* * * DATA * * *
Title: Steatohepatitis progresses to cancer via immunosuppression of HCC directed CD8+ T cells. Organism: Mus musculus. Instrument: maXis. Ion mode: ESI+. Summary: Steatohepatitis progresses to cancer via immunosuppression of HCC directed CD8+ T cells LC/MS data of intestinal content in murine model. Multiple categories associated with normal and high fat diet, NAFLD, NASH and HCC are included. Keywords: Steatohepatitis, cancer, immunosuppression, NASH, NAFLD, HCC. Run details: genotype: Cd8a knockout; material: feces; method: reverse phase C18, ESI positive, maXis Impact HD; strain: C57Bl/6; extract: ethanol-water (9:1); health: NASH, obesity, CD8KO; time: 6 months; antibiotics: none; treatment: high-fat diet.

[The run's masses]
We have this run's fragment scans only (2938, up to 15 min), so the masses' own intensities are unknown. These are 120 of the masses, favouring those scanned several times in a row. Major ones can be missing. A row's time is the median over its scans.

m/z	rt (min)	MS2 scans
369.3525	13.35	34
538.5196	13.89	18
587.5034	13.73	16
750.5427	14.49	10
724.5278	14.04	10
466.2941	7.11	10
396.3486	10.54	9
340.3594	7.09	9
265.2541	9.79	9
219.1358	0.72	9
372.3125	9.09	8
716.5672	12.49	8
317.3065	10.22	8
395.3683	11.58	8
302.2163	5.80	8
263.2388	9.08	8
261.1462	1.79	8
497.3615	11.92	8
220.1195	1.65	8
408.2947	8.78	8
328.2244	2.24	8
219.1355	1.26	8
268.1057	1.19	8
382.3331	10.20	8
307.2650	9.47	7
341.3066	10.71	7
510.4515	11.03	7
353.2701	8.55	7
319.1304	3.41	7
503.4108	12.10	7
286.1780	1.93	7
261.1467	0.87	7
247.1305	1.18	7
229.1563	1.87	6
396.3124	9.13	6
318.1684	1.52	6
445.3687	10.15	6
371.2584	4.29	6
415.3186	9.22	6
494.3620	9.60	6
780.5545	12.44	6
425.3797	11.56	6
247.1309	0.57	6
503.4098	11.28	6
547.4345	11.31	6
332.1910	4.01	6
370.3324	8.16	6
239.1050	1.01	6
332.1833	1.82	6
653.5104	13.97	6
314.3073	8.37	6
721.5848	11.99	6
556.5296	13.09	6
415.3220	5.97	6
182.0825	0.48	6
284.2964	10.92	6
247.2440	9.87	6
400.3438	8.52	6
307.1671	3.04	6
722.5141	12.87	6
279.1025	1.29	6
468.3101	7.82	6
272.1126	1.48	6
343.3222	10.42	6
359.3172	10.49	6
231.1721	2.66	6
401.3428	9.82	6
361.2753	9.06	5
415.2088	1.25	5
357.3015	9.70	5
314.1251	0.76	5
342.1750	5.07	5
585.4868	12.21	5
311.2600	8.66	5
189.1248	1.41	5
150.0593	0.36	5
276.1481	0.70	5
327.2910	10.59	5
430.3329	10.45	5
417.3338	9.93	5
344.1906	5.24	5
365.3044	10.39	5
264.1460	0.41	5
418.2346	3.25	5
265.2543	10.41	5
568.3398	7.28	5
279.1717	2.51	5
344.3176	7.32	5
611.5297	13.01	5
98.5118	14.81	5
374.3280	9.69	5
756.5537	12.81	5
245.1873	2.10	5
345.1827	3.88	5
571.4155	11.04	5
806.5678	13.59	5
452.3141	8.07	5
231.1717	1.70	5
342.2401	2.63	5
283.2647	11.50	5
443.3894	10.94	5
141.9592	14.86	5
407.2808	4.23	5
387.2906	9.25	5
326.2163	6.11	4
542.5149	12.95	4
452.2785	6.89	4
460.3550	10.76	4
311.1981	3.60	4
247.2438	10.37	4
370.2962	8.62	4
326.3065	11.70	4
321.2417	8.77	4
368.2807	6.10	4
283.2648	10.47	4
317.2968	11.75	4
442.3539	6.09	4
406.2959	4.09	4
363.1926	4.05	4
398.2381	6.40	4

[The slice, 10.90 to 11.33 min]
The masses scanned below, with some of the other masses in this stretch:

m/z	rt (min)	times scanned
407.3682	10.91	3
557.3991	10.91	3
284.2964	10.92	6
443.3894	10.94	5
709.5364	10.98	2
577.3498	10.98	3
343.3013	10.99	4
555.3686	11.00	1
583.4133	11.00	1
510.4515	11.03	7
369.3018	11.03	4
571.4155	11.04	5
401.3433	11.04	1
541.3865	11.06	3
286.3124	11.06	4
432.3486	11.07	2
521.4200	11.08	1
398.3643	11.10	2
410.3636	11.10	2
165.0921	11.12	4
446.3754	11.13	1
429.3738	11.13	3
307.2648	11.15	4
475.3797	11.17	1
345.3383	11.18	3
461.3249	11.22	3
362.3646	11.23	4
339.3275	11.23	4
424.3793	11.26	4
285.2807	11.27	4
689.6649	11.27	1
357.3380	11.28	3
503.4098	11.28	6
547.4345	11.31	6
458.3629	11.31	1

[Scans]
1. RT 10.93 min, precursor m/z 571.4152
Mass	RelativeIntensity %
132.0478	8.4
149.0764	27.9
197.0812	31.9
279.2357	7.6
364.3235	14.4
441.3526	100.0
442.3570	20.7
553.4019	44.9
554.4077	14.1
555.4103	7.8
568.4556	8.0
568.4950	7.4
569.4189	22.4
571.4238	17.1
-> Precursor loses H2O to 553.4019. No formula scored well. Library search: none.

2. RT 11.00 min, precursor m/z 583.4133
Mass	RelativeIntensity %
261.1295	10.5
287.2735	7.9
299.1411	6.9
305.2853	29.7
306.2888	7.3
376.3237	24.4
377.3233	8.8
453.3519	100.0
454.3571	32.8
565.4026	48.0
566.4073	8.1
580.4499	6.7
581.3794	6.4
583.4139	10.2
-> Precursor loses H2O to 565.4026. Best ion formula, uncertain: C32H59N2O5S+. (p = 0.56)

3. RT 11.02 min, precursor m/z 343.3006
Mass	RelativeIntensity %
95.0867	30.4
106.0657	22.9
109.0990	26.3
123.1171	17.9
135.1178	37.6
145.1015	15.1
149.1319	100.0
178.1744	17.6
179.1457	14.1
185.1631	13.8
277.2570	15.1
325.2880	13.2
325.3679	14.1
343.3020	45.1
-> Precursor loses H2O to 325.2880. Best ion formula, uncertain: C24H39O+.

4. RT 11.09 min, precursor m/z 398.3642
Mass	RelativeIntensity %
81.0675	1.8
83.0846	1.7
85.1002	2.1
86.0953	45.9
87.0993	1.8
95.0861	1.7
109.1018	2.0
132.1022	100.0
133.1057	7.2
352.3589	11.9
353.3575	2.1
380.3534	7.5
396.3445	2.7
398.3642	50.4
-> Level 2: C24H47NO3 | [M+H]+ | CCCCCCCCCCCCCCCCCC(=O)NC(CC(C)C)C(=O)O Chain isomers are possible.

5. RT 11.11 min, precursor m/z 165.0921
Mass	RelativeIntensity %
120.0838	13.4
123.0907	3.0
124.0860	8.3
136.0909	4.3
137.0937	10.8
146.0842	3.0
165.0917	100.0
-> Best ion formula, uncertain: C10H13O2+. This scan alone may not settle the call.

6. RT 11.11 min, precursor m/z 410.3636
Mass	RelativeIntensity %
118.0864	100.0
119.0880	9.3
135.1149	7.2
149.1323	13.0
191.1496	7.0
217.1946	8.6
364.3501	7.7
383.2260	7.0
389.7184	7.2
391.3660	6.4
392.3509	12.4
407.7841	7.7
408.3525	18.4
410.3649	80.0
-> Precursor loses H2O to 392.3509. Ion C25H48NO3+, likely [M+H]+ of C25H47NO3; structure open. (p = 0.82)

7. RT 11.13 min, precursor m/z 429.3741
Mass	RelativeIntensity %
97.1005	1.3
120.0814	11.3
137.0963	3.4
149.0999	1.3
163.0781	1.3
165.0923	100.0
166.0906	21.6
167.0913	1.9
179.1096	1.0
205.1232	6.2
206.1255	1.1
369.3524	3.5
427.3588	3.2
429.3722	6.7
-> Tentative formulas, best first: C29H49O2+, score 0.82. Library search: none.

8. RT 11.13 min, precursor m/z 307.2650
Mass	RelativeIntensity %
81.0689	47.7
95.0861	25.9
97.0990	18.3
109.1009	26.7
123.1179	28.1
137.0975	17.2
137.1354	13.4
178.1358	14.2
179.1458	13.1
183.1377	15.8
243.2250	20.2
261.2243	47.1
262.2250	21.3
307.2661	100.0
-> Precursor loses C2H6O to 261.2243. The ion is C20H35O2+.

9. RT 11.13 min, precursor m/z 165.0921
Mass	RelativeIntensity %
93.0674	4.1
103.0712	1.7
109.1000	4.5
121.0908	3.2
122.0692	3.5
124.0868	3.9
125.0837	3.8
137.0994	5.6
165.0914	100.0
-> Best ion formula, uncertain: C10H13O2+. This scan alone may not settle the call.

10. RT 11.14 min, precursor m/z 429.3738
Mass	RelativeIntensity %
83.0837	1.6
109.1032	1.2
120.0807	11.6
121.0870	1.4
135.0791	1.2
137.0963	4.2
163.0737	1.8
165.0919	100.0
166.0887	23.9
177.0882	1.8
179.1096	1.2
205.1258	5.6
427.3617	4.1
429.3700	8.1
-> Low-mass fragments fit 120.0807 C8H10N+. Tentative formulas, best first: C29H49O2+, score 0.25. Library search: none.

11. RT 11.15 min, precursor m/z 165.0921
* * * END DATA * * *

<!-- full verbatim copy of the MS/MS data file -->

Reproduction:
Title: Steatohepatitis progresses to cancer via immunosuppression of HCC directed CD8+ T cells. Organism: Mus musculus. Instrument: maXis. Ion mode: ESI+. Summary: Steatohepatitis progresses to cancer via immunosuppression of HCC directed CD8+ T cells LC/MS data of intestinal content in murine model. Multiple categories associated with normal and high fat diet, NAFLD, NASH and HCC are included. Keywords: Steatohepatitis, cancer, immunosuppression, NASH, NAFLD, HCC. Run details: genotype: Cd8a knockout; material: feces; method: reverse phase C18, ESI positive, maXis Impact HD; strain: C57Bl/6; extract: ethanol-water (9:1); health: NASH, obesity, CD8KO; time: 6 months; antibiotics: none; treatment: high-fat diet.

[The run's masses]
We have this run's fragment scans only (2938, up to 15 min), so the masses' own intensities are unknown. These are 120 of the masses, favouring those scanned several times in a row. Major ones can be missing. A row's time is the median over its scans.

m/z	rt (min)	MS2 scans
369.3525	13.35	34
538.5196	13.89	18
587.5034	13.73	16
750.5427	14.49	10
724.5278	14.04	10
466.2941	7.11	10
396.3486	10.54	9
340.3594	7.09	9
265.2541	9.79	9
219.1358	0.72	9
372.3125	9.09	8
716.5672	12.49	8
317.3065	10.22	8
395.3683	11.58	8
302.2163	5.80	8
263.2388	9.08	8
261.1462	1.79	8
497.3615	11.92	8
220.1195	1.65	8
408.2947	8.78	8
328.2244	2.24	8
219.1355	1.26	8
268.1057	1.19	8
382.3331	10.20	8
307.2650	9.47	7
341.3066	10.71	7
510.4515	11.03	7
353.2701	8.55	7
319.1304	3.41	7
503.4108	12.10	7
286.1780	1.93	7
261.1467	0.87	7
247.1305	1.18	7
229.1563	1.87	6
396.3124	9.13	6
318.1684	1.52	6
445.3687	10.15	6
371.2584	4.29	6
415.3186	9.22	6
494.3620	9.60	6
780.5545	12.44	6
425.3797	11.56	6
247.1309	0.57	6
503.4098	11.28	6
547.4345	11.31	6
332.1910	4.01	6
370.3324	8.16	6
239.1050	1.01	6
332.1833	1.82	6
653.5104	13.97	6
314.3073	8.37	6
721.5848	11.99	6
556.5296	13.09	6
415.3220	5.97	6
182.0825	0.48	6
284.2964	10.92	6
247.2440	9.87	6
400.3438	8.52	6
307.1671	3.04	6
722.5141	12.87	6
279.1025	1.29	6
468.3101	7.82	6
272.1126	1.48	6
343.3222	10.42	6
359.3172	10.49	6
231.1721	2.66	6
401.3428	9.82	6
361.2753	9.06	5
415.2088	1.25	5
357.3015	9.70	5
314.1251	0.76	5
342.1750	5.07	5
585.4868	12.21	5
311.2600	8.66	5
189.1248	1.41	5
150.0593	0.36	5
276.1481	0.70	5
327.2910	10.59	5
430.3329	10.45	5
417.3338	9.93	5
344.1906	5.24	5
365.3044	10.39	5
264.1460	0.41	5
418.2346	3.25	5
265.2543	10.41	5
568.3398	7.28	5
279.1717	2.51	5
344.3176	7.32	5
611.5297	13.01	5
98.5118	14.81	5
374.3280	9.69	5
756.5537	12.81	5
245.1873	2.10	5
345.1827	3.88	5
571.4155	11.04	5
806.5678	13.59	5
452.3141	8.07	5
231.1717	1.70	5
342.2401	2.63	5
283.2647	11.50	5
443.3894	10.94	5
141.9592	14.86	5
407.2808	4.23	5
387.2906	9.25	5
326.2163	6.11	4
542.5149	12.95	4
452.2785	6.89	4
460.3550	10.76	4
311.1981	3.60	4
247.2438	10.37	4
370.2962	8.62	4
326.3065	11.70	4
321.2417	8.77	4
368.2807	6.10	4
283.2648	10.47	4
317.2968	11.75	4
442.3539	6.09	4
406.2959	4.09	4
363.1926	4.05	4
398.2381	6.40	4

[The slice, 10.90 to 11.33 min]
The masses scanned below, with some of the other masses in this stretch:

m/z	rt (min)	times scanned
407.3682	10.91	3
557.3991	10.91	3
284.2964	10.92	6
443.3894	10.94	5
709.5364	10.98	2
577.3498	10.98	3
343.3013	10.99	4
555.3686	11.00	1
583.4133	11.00	1
510.4515	11.03	7
369.3018	11.03	4
571.4155	11.04	5
401.3433	11.04	1
541.3865	11.06	3
286.3124	11.06	4
432.3486	11.07	2
521.4200	11.08	1
398.3643	11.10	2
410.3636	11.10	2
165.0921	11.12	4
446.3754	11.13	1
429.3738	11.13	3
307.2648	11.15	4
475.3797	11.17	1
345.3383	11.18	3
461.3249	11.22	3
362.3646	11.23	4
339.3275	11.23	4
424.3793	11.26	4
285.2807	11.27	4
689.6649	11.27	1
357.3380	11.28	3
503.4098	11.28	6
547.4345	11.31	6
458.3629	11.31	1

[Scans]
1. RT 10.93 min, precursor m/z 571.4152
Mass	RelativeIntensity %
132.0478	8.4
149.0764	27.9
197.0812	31.9
279.2357	7.6
364.3235	14.4
441.3526	100.0
442.3570	20.7
553.4019	44.9
554.4077	14.1
555.4103	7.8
568.4556	8.0
568.4950	7.4
569.4189	22.4
571.4238	17.1
-> Precursor loses H2O to 553.4019. No formula scored well. Library search: none.

2. RT 11.00 min, precursor m/z 583.4133
Mass	RelativeIntensity %
261.1295	10.5
287.2735	7.9
299.1411	6.9
305.2853	29.7
306.2888	7.3
376.3237	24.4
377.3233	8.8
453.3519	100.0
454.3571	32.8
565.4026	48.0
566.4073	8.1
580.4499	6.7
581.3794	6.4
583.4139	10.2
-> Precursor loses H2O to 565.4026. Best ion formula, uncertain: C32H59N2O5S+. (p = 0.56)

3. RT 11.02 min, precursor m/z 343.3006
Mass	RelativeIntensity %
95.0867	30.4
106.0657	22.9
109.0990	26.3
123.1171	17.9
135.1178	37.6
145.1015	15.1
149.1319	100.0
178.1744	17.6
179.1457	14.1
185.1631	13.8
277.2570	15.1
325.2880	13.2
325.3679	14.1
343.3020	45.1
-> Precursor loses H2O to 325.2880. Best ion formula, uncertain: C24H39O+.

4. RT 11.09 min, precursor m/z 398.3642
Mass	RelativeIntensity %
81.0675	1.8
83.0846	1.7
85.1002	2.1
86.0953	45.9
87.0993	1.8
95.0861	1.7
109.1018	2.0
132.1022	100.0
133.1057	7.2
352.3589	11.9
353.3575	2.1
380.3534	7.5
396.3445	2.7
398.3642	50.4
-> Level 2: C24H47NO3 | [M+H]+ | CCCCCCCCCCCCCCCCCC(=O)NC(CC(C)C)C(=O)O Chain isomers are possible.

5. RT 11.11 min, precursor m/z 165.0921
Mass	RelativeIntensity %
120.0838	13.4
123.0907	3.0
124.0860	8.3
136.0909	4.3
137.0937	10.8
146.0842	3.0
165.0917	100.0
-> Best ion formula, uncertain: C10H13O2+. This scan alone may not settle the call.

6. RT 11.11 min, precursor m/z 410.3636
Mass	RelativeIntensity %
118.0864	100.0
119.0880	9.3
135.1149	7.2
149.1323	13.0
191.1496	7.0
217.1946	8.6
364.3501	7.7
383.2260	7.0
389.7184	7.2
391.3660	6.4
392.3509	12.4
407.7841	7.7
408.3525	18.4
410.3649	80.0
-> Precursor loses H2O to 392.3509. Ion C25H48NO3+, likely [M+H]+ of C25H47NO3; structure open. (p = 0.82)

7. RT 11.13 min, precursor m/z 429.3741
Mass	RelativeIntensity %
97.1005	1.3
120.0814	11.3
137.0963	3.4
149.0999	1.3
163.0781	1.3
165.0923	100.0
166.0906	21.6
167.0913	1.9
179.1096	1.0
205.1232	6.2
206.1255	1.1
369.3524	3.5
427.3588	3.2
429.3722	6.7
-> Tentative formulas, best first: C29H49O2+, score 0.82. Library search: none.

8. RT 11.13 min, precursor m/z 307.2650
Mass	RelativeIntensity %
81.0689	47.7
95.0861	25.9
97.0990	18.3
109.1009	26.7
123.1179	28.1
137.0975	17.2
137.1354	13.4
178.1358	14.2
179.1458	13.1
183.1377	15.8
243.2250	20.2
261.2243	47.1
262.2250	21.3
307.2661	100.0
-> Precursor loses C2H6O to 261.2243. The ion is C20H35O2+.

9. RT 11.13 min, precursor m/z 165.0921
Mass	RelativeIntensity %
93.0674	4.1
103.0712	1.7
109.1000	4.5
121.0908	3.2
122.0692	3.5
124.0868	3.9
125.0837	3.8
137.0994	5.6
165.0914	100.0
-> Best ion formula, uncertain: C10H13O2+. This scan alone may not settle the call.

10. RT 11.14 min, precursor m/z 429.3738
Mass	RelativeIntensity %
83.0837	1.6
109.1032	1.2
120.0807	11.6
121.0870	1.4
135.0791	1.2
137.0963	4.2
163.0737	1.8
165.0919	100.0
166.0887	23.9
177.0882	1.8
179.1096	1.2
205.1258	5.6
427.3617	4.1
429.3700	8.1
-> Low-mass fragments fit 120.0807 C8H10N+. Tentative formulas, best first: C29H49O2+, score 0.25. Library search: none.

11. RT 11.15 min, precursor m/z 165.0921